Real Estate Matters

IRS recognizes separation of inheritance from marital assets

By Ilyce R. Glink and Samuel J. Tamkin
Saturday, March 27, 2010

Q: I'm married and recently received an inheritance, which I would like to use to buy some real estate as a sole and separate owner. How do I do this to avoid any spousal claims to rights, title and interest in the property? And how do I steer clear of any IRS infractions? I'm afraid that if I don't somehow separate this purchase from our joint household business, I could create some spousal claim on the property and future IRS tax issues.

A: Even if you're married, the IRS recognizes the ability to keep an inheritance separate from marital assets. You are entitled to use funds that are outside the marital estate (such as an inheritance) to buy property that you own on your own.

You should start by finding a lawyer to help you figure out what would be the best vehicle for ownership of the property. You may want to purchase this property in a trust.

You should remember that, once you have bought this property and claim it to be separate from your household, you shouldn't use any marital assets to pay for expenses relating to that property.

Q: My ex-spouse and I live in the same town. He wants to leave his house (which I lived in with him when we were married) to me when he dies. He is thinking about using a quitclaim deed form.

Is there a form he can complete before he dies, or is there another way that the transfer should occur? And do we have to go through a lawyer, or can he do it on his own?

A: Your ex-spouse should set up a revocable trust (you can pay for it if he can't) so that the house automatically becomes yours upon his death. Assuming that Congress gets around to fixing the estate tax at some point and reinstates the stepped-up basis, you will be able to inherit the property at the prevailing market value upon his death.

Right now, whether he gives you the property or you inherit it, you'll get it at his cost basis. If he is going to die soon, a quitclaim deed will work just fine. But the idea of using a quitclaim deed now -- when he is alive -- doesn't make much sense. A quitclaim deed is generally used to transfer the interest in a property from one person to another at the present time.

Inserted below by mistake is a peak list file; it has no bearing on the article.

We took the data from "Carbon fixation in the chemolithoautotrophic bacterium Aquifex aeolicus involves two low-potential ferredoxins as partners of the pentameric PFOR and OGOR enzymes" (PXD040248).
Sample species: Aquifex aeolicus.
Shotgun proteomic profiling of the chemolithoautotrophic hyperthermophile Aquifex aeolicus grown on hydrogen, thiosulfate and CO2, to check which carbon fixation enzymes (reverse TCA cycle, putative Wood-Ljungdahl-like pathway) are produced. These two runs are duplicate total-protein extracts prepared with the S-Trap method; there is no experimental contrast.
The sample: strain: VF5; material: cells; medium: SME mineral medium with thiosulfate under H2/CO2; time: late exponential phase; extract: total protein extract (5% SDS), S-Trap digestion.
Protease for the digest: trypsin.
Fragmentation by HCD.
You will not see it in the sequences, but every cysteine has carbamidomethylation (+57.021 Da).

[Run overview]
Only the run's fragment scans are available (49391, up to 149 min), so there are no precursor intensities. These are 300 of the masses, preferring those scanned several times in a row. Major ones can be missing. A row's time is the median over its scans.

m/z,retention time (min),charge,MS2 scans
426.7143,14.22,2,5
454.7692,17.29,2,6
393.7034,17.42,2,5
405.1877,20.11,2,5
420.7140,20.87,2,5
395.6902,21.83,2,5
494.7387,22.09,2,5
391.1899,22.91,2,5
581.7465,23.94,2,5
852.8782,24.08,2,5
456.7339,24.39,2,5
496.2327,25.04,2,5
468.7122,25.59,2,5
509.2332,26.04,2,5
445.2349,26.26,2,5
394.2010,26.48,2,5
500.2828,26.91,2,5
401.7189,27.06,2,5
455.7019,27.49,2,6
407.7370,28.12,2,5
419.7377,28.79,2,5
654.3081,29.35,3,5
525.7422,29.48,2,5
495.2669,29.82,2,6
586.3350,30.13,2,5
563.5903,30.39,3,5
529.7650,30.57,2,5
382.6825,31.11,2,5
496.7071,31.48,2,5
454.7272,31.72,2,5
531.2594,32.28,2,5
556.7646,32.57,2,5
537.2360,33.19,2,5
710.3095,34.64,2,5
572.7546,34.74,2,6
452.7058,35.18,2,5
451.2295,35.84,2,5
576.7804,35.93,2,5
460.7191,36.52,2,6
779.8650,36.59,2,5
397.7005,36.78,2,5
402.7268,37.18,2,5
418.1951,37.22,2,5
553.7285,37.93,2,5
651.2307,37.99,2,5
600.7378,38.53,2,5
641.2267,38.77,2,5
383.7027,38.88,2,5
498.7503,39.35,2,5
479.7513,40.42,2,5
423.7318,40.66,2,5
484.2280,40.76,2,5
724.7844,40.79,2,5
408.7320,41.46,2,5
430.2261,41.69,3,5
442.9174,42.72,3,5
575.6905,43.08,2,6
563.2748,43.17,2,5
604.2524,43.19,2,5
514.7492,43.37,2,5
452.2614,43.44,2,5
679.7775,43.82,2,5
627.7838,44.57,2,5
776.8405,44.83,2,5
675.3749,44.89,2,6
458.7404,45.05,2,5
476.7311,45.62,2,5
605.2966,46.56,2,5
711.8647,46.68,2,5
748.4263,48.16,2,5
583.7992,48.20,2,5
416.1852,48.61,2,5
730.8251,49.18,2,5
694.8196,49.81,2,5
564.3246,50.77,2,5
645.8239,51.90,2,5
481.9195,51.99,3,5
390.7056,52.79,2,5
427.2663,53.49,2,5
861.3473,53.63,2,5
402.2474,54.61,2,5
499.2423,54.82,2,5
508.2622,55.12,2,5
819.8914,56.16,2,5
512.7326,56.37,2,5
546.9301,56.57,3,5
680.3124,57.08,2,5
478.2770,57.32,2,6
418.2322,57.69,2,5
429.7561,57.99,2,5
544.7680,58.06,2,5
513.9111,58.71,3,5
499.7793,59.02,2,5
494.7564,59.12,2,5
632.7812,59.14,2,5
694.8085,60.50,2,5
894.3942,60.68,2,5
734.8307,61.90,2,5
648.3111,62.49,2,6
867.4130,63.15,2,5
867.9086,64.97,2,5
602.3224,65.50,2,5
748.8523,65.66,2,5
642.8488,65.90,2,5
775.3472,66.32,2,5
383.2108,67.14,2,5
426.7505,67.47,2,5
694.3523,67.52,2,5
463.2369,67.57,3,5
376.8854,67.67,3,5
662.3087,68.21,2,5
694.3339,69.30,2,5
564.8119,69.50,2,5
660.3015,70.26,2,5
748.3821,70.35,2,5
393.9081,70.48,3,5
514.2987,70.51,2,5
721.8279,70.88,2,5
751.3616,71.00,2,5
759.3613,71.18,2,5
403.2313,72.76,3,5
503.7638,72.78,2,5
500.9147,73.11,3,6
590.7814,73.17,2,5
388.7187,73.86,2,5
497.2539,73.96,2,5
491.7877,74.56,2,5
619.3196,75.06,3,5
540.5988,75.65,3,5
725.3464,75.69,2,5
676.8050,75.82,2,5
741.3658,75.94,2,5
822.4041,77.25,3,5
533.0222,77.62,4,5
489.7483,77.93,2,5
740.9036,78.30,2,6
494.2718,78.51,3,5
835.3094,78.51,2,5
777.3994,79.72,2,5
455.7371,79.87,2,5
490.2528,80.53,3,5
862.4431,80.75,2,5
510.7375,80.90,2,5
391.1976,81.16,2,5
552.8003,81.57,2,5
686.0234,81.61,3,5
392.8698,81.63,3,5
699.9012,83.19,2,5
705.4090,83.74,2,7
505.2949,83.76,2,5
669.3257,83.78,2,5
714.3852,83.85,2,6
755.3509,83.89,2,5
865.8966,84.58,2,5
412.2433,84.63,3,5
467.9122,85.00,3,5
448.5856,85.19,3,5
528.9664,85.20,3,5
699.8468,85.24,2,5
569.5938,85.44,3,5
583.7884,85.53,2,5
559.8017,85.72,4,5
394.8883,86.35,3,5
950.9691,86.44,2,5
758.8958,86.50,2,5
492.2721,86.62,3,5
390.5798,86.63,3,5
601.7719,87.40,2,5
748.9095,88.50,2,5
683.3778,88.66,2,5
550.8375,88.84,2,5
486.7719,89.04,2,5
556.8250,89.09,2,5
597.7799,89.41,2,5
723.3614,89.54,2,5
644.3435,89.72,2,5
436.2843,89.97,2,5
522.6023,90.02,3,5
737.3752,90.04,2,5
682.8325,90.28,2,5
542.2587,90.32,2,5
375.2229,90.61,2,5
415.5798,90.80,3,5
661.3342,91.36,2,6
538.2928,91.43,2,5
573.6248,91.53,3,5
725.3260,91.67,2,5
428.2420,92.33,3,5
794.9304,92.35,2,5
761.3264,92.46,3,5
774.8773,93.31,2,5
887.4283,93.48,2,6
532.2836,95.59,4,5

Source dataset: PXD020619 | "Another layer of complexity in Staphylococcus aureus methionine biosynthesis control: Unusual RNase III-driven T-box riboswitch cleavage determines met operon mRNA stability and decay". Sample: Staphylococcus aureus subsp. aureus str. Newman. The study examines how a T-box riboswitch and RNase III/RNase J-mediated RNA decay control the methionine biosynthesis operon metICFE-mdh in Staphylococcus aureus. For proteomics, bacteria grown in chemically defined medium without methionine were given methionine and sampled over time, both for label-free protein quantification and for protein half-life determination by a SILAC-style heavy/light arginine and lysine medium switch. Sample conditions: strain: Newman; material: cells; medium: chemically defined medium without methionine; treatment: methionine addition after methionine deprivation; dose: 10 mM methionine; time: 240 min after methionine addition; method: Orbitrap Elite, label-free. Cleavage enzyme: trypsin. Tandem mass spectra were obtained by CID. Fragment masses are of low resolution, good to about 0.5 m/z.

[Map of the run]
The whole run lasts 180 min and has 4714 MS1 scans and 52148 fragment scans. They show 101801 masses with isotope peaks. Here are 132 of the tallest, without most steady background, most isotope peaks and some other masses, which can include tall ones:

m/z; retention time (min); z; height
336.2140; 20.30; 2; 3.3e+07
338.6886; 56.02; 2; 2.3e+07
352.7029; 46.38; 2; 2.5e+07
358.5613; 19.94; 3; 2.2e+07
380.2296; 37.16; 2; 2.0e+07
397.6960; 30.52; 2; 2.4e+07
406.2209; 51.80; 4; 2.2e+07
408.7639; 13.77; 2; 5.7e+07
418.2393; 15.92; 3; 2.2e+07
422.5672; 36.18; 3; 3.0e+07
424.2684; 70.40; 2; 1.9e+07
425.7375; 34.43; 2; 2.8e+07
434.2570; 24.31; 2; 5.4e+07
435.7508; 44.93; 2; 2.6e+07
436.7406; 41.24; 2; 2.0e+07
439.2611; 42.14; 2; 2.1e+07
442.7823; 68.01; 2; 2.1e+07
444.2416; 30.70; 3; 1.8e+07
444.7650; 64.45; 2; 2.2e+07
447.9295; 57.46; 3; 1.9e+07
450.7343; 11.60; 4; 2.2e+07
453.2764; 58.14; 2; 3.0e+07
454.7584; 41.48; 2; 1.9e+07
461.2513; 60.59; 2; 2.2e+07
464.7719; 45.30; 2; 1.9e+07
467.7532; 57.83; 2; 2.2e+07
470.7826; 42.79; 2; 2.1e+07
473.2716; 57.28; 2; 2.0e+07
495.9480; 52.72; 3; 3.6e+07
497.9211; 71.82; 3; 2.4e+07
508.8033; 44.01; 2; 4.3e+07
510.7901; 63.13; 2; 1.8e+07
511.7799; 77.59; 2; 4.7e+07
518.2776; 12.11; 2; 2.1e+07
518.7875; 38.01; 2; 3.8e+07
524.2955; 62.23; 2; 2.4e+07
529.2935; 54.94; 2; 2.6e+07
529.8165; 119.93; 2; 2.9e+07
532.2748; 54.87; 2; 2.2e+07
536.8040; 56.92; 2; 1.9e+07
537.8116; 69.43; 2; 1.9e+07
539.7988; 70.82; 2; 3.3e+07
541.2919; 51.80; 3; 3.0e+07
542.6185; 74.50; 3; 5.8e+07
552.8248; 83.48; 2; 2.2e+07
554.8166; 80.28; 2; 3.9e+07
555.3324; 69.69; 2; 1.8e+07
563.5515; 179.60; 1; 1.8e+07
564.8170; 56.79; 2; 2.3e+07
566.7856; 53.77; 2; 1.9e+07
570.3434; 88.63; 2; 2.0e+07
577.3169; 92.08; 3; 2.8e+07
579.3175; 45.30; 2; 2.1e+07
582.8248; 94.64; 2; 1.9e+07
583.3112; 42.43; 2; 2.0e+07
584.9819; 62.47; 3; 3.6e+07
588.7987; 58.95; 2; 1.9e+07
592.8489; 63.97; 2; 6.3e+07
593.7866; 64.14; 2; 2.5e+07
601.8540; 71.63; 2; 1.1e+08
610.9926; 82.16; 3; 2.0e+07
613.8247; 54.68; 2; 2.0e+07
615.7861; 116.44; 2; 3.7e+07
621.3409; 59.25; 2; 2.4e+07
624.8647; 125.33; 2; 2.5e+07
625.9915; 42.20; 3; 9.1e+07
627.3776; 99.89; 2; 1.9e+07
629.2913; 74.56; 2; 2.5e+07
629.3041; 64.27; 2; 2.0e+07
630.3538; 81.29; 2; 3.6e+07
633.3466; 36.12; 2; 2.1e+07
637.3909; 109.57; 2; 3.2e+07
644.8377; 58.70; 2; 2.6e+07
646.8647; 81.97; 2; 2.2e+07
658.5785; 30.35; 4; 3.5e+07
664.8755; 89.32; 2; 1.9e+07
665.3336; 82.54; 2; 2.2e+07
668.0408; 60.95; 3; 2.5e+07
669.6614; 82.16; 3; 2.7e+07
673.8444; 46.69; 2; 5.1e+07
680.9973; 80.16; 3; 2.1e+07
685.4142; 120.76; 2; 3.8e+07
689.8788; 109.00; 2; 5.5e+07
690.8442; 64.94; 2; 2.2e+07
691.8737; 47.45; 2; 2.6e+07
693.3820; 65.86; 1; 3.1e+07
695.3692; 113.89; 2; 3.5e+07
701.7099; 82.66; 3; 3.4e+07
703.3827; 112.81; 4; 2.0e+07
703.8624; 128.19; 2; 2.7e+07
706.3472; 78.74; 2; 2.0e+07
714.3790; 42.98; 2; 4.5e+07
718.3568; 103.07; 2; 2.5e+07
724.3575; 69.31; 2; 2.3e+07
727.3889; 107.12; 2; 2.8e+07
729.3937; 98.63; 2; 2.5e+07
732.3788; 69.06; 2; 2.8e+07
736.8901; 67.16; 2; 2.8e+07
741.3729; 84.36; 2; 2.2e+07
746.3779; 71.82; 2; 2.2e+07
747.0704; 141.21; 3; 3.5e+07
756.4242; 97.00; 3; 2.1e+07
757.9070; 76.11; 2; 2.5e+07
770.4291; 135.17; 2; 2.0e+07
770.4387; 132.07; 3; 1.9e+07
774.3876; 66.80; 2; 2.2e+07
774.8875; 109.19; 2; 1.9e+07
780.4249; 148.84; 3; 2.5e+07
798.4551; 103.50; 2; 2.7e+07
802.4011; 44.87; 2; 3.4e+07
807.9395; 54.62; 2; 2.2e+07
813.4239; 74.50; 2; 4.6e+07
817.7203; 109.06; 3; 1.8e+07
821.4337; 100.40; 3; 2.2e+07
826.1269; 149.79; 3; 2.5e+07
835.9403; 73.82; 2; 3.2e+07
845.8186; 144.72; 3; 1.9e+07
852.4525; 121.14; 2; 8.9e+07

In some states, you can use a transfer-on-death document or deed to transfer title of the home from your ex-husband to you upon his death. You could consider that option if it's available to you in your state. Otherwise, transferring title of the home into a trust would be another solution for you. If he were to use a trust, he would still own the property until his death, whereupon his trust document would instruct the trustee that you would become the owner. He could change his mind after setting up a trust but, if he doesn't, you would avoid probate upon his death and become the owner of the property.

You can buy trust forms online for your state. You may also be able to buy a transfer-on-death deed or quitclaim deed online.

Be sure to follow the directions about having signatures notarized and properly preparing the documents. If a document needs to be recorded, make sure you take all the necessary steps. Although many people do this themselves, many don't do it properly, causing problems later on. You may want to hire a lawyer or title company to help you.

Q: I sold my home in a short sale several months ago. Now, my credit is bad. My in-laws bought a house for me using my money, but the mortgage and the house is in their name. I pay for everything, but nothing is in my name. Is there a way that I can claim the mortgage interest?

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